When companies list shares on public markets, the offering is frequently accompanied by a fanfare from stockbrokers and bankers, whose aim is to create a huge sense of excitement about the company and sell it at the best (that is, highest) price they can achieve.
A contrarian investor is naturally wary of these high-profile IPOs because they often allow little room for disappointment. As a result, I usually leave most of these offers on the table, preferring to scour the market for stocks that have been left behind or forgotten by other investors.
However, somewhat unusually, the past few months have seen a few offerings that have met my bargain-hunting criteria. This is due in large part to the sheer volume of companies trying to list shares at the moment. The first week of April saw the biggest week of deals in the European IPO market since November 2006.
In this environment, only the most exciting stories made it to the top of the pile, with the less trendy businesses escaping the hype and attracting less capital.
I will give two instances of this type of situation below and, as always, these are intended as examples of my investment process in action rather than recommendations to buy.
McColls Retail runs convenience stores and newsagents across the country and as such is a stable and defensive business which should perform well throughout the economic cycle. Although it has low margins, the cash it generates can be invested at attractive rates of return, principally by buying out retiring shop owners and/or converting existing newsagents into higher-margin convenience formats. The cash it raised by listing shares allows it to accelerate this process, which should provide it with a fairly low-risk and steady growth platform over several years.
There have been a large number of offerings in the retail sector in the past couple of months but capital was drawn to the companies promising high growth and online opportunities, leaving little room at the table for an old-fashioned business like McColls. I, however, like these steady smaller companies.
Other investors often underestimate the extent to which they can grow earnings because their end-markets are not experiencing significant demand growth. What their analysis misses is the value that disciplined capital allocation in a stable end-market can create for investors over the years.
A similar idea applies to DX Group. This company’s background is in providing a courier service to the legal industry. I could buy shares in it at an attractive price because many investors were dismissive of the uninspiring total demand outlook for this market.
In fact, I think the growth prospects for this company are good with potential to leverage its existing delivery network and a recent acquisition into parcel delivery. With the logistical infrastructure already largely in place, the growth in demand for parcel delivery occurring as a result of e-commerce could be a very profitable opportunity for the company and one that the market seems to have missed.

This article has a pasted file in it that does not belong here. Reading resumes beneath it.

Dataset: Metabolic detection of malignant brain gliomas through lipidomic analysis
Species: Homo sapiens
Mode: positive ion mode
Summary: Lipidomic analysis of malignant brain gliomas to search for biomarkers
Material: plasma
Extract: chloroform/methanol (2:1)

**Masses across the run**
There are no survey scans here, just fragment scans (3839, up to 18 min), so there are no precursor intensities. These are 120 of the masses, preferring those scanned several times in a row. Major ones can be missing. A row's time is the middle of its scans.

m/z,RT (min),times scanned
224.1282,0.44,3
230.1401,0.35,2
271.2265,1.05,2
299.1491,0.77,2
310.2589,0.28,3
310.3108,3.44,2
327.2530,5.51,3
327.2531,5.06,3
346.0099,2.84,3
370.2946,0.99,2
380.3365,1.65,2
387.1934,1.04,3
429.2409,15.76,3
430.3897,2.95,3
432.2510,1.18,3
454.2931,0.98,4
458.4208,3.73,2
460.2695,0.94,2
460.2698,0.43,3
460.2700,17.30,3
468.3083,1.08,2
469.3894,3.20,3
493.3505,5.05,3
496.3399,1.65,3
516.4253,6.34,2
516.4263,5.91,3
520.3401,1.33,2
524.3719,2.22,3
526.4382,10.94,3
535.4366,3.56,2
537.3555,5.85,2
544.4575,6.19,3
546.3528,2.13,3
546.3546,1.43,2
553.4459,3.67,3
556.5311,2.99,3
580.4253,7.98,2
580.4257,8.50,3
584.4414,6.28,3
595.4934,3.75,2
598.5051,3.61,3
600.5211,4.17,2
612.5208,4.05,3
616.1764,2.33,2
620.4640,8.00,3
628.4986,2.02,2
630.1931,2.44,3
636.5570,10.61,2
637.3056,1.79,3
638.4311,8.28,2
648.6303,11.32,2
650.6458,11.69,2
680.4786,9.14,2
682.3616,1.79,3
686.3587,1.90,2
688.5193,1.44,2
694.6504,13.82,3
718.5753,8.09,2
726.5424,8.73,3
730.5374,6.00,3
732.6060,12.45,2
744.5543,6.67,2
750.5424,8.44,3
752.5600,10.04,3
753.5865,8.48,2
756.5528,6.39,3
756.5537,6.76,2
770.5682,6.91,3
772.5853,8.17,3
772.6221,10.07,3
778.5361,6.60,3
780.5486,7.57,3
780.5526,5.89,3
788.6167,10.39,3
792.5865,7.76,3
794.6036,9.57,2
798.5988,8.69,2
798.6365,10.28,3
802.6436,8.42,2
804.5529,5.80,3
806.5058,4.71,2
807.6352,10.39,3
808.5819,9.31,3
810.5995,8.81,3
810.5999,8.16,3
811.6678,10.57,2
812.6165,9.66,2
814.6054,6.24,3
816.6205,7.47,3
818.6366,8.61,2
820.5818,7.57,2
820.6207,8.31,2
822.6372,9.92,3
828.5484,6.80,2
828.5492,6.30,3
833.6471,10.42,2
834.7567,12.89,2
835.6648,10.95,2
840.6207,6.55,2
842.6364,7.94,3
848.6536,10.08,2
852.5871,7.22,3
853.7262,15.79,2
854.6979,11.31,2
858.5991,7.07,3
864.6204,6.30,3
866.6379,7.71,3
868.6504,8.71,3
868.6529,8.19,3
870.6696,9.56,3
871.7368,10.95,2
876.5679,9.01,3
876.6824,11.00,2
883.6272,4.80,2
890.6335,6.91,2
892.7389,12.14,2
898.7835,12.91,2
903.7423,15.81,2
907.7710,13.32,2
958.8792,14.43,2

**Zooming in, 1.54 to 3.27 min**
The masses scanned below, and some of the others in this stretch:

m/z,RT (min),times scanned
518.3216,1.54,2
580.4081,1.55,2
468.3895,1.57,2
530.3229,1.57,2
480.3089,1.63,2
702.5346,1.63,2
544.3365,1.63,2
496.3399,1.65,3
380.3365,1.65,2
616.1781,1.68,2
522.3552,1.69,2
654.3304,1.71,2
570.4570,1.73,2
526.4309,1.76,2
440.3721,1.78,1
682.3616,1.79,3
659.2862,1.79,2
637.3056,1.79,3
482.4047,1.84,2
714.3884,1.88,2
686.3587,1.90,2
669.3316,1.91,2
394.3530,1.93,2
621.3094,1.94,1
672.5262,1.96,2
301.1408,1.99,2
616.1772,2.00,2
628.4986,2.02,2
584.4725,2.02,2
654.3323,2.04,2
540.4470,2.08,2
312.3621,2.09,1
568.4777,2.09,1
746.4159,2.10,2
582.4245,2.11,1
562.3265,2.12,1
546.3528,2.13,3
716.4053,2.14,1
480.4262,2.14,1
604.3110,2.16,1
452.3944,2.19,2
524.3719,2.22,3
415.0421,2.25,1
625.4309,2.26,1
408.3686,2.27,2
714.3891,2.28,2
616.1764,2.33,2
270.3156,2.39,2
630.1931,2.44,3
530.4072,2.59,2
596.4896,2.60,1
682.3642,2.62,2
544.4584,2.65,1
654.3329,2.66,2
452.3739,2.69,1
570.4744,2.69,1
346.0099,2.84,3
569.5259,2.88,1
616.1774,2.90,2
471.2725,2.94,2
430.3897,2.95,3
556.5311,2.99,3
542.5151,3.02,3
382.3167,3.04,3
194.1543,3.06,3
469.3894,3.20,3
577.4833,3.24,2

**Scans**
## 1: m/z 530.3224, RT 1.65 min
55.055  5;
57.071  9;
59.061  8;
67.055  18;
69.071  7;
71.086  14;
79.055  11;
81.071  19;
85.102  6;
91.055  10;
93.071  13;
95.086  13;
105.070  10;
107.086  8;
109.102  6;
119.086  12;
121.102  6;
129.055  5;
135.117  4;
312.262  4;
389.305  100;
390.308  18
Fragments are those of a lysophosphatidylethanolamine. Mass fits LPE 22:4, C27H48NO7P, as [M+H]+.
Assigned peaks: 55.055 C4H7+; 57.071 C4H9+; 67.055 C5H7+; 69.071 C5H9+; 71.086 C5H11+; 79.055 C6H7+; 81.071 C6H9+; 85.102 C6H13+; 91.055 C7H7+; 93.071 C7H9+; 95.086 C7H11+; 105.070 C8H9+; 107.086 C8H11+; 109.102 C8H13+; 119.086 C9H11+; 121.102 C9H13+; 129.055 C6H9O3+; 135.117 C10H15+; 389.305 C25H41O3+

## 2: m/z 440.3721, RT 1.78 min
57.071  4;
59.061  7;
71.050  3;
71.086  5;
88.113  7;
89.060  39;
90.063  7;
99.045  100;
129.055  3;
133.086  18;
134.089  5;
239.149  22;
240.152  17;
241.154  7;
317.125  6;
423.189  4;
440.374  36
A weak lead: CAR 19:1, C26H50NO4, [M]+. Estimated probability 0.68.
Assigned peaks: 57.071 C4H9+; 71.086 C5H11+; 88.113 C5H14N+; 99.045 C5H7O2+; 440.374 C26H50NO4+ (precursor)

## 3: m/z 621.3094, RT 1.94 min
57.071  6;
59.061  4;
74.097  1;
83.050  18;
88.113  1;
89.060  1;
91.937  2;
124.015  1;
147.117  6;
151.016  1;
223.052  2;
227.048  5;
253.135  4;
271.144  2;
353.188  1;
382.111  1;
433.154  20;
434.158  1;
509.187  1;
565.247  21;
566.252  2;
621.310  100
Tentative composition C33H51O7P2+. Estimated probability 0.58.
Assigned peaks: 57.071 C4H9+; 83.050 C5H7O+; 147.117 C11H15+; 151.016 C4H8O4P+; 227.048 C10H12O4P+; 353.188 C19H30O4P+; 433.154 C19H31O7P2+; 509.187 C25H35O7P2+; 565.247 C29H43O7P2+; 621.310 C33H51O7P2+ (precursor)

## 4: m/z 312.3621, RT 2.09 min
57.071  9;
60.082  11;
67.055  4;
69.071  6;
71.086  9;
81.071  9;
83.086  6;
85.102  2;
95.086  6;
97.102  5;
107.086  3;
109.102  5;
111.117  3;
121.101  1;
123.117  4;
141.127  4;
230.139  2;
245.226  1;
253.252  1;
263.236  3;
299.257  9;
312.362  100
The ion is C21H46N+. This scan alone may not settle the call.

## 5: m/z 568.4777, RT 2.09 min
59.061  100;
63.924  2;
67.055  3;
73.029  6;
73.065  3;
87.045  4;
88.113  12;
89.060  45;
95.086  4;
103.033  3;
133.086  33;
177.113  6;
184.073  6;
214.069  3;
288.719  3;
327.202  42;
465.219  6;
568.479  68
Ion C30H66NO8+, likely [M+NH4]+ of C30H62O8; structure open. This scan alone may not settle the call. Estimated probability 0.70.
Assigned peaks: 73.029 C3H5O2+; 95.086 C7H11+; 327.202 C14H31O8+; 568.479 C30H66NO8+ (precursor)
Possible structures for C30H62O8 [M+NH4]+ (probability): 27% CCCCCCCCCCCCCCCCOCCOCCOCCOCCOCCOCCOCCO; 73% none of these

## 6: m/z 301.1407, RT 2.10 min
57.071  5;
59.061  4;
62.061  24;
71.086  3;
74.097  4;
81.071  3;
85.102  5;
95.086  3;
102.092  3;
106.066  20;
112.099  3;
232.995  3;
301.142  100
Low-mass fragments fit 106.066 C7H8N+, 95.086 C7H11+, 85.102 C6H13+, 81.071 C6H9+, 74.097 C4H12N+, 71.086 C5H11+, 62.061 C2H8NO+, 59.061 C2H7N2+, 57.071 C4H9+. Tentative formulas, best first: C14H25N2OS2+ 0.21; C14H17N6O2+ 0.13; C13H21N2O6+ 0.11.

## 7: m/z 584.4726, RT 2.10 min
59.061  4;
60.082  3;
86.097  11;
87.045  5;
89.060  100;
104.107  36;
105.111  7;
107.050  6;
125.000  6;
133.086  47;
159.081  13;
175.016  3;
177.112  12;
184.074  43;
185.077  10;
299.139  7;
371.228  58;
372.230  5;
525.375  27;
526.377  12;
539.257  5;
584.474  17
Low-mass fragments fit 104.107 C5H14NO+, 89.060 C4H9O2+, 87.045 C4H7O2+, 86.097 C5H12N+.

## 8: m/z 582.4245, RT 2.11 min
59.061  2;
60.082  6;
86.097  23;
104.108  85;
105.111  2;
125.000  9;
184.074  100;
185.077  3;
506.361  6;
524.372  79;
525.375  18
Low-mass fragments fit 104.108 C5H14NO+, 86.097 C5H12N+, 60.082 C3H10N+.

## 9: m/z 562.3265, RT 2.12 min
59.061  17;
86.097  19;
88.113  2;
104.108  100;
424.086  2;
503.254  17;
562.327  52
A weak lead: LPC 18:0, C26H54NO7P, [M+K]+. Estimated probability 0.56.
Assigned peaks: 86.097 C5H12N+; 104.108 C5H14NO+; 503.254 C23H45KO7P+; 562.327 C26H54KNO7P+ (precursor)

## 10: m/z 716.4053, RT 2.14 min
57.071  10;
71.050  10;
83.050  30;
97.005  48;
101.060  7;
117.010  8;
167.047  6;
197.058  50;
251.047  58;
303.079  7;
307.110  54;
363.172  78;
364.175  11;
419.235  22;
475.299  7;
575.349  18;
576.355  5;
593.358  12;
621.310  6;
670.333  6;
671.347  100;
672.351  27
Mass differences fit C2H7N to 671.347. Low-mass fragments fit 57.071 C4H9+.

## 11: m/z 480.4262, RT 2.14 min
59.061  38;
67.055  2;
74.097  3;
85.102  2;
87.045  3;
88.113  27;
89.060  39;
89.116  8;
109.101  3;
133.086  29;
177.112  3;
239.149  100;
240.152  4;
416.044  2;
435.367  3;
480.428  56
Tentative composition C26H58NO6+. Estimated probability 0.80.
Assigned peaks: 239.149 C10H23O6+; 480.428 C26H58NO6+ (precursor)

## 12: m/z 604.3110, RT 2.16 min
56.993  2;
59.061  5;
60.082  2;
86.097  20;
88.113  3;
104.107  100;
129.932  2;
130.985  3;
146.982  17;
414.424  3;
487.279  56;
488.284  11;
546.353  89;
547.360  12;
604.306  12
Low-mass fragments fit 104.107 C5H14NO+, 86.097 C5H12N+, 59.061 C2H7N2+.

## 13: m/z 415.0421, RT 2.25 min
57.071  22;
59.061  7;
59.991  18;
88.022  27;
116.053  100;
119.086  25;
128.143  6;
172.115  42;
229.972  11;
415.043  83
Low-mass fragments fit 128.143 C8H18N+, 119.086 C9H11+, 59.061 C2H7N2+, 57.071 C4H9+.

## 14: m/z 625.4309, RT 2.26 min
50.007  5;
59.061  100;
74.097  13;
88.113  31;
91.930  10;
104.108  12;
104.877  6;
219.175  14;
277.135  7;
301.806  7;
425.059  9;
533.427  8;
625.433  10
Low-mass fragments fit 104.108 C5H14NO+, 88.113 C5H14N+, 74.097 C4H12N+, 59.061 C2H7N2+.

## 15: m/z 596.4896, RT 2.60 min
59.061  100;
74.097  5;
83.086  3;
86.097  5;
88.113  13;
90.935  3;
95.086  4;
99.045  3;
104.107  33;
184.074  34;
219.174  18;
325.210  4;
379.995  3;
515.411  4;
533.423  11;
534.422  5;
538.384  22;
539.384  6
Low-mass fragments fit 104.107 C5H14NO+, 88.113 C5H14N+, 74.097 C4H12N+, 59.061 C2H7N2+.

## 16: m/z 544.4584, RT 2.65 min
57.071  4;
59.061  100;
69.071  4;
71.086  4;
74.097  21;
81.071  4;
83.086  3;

As I mentioned, I think these opportunities have arisen because the large number of IPOs in the market has inevitably led to some getting left behind. It is worth dwelling for a moment on what this large volume tells us about current market conditions.
Indeed, some commentators have suggested that it may indicate an irrationally optimistic market and be predictive of troubles ahead.
At a recent discussion commemorating his retirement from fund management, Anthony Bolton, the first manager to run the Special Values portfolio, was asked whether he saw a dangerous bubble in equity markets.
His response was that although confidence has improved, we are not witnessing any of the strange behaviour typically associated with bubbles.
I think Bolton’s perspective is highly valuable as it is partly his stewardship through the undulations of the past 20 years that has made Special Values a rewarding investment for long-term clients.
I agree with his assessment. While the current market psychology is certainly capable of short bursts of over-confidence, a sense-check has (so far) never been far away.
Recent price activity has rewarded companies delivering but harshly punished those falling short of expectations.
This makes me constructive on the ability of stockpicking strategies to create value for shareholders over the coming months and years.
Alex Wright is portfolio manager of the Fidelity Special Situations fund, Fidelity Smaller Companies fund and Fidelity Special Values plc.